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don't forget I'm in Canada so our locations won't necessarily be set up or stocked the same. also products aren't always called the same thing. did a search online for the denatured alcohol and apparently it's just sold as ethanol here. but when i looked on HD and Lowes websites they don't list either except as a fuel but it only comes in big cans. I went back to HD today and got some paint thinner though and found a product that should work since it's mostly alcohol. forget what it's called. the cashier said it was great stuff, I asked her about using it for cleaning up after shellac based primer and she said it'll work. fingers crossed that it does but not the end of the world if it doesn't. picked up a few more cheap paint brushes so I don't ruin any more good ones when I prime the boxes
 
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Old 10-20-14, 03:47 AM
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Denatured alcohol is the only thing I've ever used to clean up shellac, hopefully what you bought will work - let us know I detest cheap paint brushes but I have occasionally used an old brush in pigmented shellac and tossed it when done
 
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Old 10-21-14, 08:31 PM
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the product is called Goof Off, I suspect it would work but I think it would take so much of it and so much time that it's not worth it. I tried a little bit and it was loosening up some of the dried on primer. it got some of it out of the pail I use for cutting and small jobs but not all. wasn't willing to waste the whole container trying since I'll probably need it to get some of the paint splatters off the floor (dropsheet shifted on me lol)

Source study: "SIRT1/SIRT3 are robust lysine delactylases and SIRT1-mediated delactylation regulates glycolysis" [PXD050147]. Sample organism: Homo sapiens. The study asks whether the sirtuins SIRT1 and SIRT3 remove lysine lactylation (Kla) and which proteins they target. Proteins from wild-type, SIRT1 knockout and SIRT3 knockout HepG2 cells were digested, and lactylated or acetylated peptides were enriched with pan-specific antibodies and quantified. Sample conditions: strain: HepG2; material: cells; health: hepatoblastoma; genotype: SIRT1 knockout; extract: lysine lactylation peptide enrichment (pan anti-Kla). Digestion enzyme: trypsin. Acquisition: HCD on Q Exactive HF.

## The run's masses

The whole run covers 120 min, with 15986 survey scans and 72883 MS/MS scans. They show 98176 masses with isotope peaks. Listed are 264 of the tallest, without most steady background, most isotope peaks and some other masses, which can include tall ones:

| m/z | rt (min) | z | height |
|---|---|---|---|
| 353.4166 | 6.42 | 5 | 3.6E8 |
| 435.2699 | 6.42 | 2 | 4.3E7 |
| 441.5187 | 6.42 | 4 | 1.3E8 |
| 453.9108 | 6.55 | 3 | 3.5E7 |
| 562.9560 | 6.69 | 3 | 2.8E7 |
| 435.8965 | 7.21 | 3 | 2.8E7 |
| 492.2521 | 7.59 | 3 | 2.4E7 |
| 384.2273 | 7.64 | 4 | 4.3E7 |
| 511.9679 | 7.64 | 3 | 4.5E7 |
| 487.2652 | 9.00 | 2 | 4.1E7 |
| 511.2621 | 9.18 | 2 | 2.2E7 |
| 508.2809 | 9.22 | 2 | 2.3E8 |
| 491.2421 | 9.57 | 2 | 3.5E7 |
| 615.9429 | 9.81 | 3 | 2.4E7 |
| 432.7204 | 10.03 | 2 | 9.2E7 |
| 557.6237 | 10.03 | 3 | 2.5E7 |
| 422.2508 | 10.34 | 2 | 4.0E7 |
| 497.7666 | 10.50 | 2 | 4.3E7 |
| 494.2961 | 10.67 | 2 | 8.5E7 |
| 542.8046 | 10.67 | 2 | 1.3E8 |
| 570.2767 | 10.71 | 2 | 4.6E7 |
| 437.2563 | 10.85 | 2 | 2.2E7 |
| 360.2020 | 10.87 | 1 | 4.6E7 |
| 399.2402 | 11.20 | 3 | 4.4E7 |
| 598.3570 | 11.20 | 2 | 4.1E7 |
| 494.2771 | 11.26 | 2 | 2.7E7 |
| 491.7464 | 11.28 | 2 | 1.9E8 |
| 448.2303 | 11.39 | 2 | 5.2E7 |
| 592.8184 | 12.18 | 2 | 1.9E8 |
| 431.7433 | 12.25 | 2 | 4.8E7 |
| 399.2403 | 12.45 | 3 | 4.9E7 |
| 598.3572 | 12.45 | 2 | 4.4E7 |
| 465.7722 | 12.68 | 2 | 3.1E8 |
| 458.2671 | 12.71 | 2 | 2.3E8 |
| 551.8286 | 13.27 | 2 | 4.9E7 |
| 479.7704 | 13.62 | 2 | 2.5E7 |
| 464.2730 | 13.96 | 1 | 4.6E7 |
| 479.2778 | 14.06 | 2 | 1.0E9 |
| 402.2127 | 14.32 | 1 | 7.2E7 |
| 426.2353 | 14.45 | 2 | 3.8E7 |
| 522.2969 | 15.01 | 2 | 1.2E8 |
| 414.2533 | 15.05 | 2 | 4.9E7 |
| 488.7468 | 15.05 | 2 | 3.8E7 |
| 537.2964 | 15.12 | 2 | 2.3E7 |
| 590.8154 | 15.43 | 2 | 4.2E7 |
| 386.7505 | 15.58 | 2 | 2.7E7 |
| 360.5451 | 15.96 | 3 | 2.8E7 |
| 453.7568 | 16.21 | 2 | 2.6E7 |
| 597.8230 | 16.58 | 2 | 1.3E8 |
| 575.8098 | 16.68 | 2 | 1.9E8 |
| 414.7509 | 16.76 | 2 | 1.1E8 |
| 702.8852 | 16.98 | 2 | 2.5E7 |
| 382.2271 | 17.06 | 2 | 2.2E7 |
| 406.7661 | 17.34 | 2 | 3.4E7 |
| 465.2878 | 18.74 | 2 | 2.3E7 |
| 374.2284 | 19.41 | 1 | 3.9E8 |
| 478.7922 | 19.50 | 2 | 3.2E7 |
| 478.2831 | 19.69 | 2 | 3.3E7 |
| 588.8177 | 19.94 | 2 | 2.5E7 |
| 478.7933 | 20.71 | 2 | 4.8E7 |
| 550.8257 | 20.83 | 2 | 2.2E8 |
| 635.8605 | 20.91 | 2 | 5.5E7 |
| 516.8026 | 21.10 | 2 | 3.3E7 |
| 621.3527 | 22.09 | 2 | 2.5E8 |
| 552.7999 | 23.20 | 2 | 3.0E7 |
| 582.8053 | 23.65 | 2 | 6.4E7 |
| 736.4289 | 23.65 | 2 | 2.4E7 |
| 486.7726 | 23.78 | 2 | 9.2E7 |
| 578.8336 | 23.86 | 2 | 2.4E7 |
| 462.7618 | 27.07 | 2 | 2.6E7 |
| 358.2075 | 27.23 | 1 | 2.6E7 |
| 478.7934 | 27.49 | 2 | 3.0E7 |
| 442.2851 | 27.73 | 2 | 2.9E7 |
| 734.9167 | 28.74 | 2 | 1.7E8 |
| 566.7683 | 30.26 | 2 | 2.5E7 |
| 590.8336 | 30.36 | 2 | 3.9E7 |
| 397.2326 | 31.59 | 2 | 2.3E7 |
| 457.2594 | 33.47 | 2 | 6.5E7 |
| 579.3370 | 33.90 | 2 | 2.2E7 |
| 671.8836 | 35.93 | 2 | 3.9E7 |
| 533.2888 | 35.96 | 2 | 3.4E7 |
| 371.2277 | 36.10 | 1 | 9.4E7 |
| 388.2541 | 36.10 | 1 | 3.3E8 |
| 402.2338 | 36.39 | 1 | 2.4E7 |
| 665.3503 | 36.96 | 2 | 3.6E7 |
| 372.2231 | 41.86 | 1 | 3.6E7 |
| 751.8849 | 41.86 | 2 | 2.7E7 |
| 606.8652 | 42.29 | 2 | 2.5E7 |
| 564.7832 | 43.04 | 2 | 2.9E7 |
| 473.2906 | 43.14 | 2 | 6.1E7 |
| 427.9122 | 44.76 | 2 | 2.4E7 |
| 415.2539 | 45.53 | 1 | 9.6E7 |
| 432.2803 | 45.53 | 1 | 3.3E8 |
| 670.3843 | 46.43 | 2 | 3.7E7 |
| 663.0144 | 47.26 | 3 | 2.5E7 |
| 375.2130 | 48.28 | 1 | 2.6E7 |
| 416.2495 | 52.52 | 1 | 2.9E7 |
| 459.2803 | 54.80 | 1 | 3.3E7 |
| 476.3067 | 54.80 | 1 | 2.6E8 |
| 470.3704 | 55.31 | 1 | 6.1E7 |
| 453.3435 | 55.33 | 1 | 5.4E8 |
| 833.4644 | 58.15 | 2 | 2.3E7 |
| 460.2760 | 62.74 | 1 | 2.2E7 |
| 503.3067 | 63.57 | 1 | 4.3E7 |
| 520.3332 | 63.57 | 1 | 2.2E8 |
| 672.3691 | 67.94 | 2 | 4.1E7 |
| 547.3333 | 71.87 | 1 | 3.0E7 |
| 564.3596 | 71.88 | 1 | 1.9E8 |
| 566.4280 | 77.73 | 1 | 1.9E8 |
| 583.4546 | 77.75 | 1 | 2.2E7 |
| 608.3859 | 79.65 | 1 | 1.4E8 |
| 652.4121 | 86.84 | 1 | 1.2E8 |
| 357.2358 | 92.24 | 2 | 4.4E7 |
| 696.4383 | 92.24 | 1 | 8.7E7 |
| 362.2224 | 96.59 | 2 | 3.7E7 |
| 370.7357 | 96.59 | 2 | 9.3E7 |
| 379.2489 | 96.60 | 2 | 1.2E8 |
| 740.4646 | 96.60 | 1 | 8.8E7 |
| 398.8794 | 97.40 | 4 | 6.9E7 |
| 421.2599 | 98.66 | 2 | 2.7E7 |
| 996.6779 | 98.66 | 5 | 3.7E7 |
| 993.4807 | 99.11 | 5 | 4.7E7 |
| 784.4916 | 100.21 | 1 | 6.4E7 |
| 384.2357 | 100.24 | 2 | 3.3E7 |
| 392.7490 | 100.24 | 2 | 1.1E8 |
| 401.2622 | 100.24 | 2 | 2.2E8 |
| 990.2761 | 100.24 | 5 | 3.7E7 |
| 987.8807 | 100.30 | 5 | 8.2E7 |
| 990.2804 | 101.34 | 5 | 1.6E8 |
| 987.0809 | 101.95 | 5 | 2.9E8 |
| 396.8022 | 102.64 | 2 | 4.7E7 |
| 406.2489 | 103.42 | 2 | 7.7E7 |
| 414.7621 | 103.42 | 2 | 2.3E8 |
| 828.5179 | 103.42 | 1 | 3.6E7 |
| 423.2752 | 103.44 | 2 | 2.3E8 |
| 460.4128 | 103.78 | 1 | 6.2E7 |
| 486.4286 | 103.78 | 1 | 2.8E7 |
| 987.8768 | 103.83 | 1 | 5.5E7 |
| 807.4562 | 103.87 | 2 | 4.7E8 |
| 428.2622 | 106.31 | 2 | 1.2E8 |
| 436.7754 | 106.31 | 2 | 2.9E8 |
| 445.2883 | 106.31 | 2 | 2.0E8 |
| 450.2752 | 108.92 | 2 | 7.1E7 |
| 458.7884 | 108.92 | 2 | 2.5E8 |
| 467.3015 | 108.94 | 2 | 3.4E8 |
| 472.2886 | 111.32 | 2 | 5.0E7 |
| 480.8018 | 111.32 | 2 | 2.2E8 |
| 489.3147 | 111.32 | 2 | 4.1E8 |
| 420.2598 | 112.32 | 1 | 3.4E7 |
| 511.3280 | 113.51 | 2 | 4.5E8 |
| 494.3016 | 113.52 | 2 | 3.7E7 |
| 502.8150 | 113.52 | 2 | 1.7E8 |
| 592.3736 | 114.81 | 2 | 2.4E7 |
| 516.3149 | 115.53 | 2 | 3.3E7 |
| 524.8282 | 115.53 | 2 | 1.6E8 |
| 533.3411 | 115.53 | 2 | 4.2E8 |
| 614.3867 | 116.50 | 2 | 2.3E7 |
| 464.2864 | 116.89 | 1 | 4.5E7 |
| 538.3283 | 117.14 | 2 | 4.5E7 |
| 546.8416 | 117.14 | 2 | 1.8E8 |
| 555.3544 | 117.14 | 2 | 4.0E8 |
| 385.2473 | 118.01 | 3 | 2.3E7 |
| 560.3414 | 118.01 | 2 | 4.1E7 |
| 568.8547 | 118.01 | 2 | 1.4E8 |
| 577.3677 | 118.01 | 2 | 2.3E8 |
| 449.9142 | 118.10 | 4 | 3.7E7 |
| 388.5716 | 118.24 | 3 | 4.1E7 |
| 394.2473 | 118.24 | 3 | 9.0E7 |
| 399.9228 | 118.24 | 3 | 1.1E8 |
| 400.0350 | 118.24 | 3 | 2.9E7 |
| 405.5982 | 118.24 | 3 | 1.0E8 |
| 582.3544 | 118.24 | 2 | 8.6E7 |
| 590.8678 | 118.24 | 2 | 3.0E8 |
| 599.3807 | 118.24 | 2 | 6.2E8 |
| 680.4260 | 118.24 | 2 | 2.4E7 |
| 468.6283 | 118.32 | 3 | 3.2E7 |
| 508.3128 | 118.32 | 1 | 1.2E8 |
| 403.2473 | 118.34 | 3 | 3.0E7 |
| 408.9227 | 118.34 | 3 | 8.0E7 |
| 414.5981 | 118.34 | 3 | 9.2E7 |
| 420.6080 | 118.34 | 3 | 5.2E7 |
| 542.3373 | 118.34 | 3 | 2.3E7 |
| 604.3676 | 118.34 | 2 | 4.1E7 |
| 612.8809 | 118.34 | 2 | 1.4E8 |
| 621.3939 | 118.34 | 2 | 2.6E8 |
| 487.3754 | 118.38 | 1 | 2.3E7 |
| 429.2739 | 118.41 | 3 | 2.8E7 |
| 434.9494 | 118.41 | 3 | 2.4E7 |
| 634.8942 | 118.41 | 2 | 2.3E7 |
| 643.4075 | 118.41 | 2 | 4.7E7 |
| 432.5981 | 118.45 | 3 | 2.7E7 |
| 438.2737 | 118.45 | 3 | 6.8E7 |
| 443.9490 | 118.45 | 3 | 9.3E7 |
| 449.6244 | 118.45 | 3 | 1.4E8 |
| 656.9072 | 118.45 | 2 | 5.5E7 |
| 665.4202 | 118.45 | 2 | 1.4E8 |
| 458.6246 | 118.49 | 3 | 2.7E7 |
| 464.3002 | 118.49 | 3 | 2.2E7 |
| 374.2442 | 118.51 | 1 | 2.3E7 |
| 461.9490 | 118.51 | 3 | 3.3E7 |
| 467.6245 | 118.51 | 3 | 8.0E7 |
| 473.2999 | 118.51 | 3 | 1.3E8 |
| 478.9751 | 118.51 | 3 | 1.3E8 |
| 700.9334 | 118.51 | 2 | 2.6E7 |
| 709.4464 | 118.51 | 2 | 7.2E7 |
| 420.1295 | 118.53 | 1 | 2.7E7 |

I'm not finding much difference with the paint thinner but I do find that using a small roller and then light strokes with a brush gives me a nicer finish. we'll see tomorrow if it really makes a difference once everything's dry. these doors are a pain =_= in the time it's taken me to get all the doors and drawer fronts painted my husband has pulled off tiles, torn down drywall, put up new drywall, mudded, primed and painted it, put up new tiles. and i still need another coat on some of them
 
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Old 10-22-14, 04:00 AM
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Products like 'goof off' and 'oops' are formulated to remove dried latex paint. I've never used it on shellac but since denatured alcohol also dissolves latex - it may work.

Sometimes taking your fingernail to 'scrape' off the dried paint splatters is the best method. Wrapping a rag around the tip of a putty knife can also work.
 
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Old 10-22-14, 09:12 AM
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The only solvent appropriate for shellac is the same one it's blended with--denatured alcohol. The fact that regular paint and varnish thinners don't work on shellac is why it's still popular as a sealer--the solvents in the topcoats won't melt the shellac.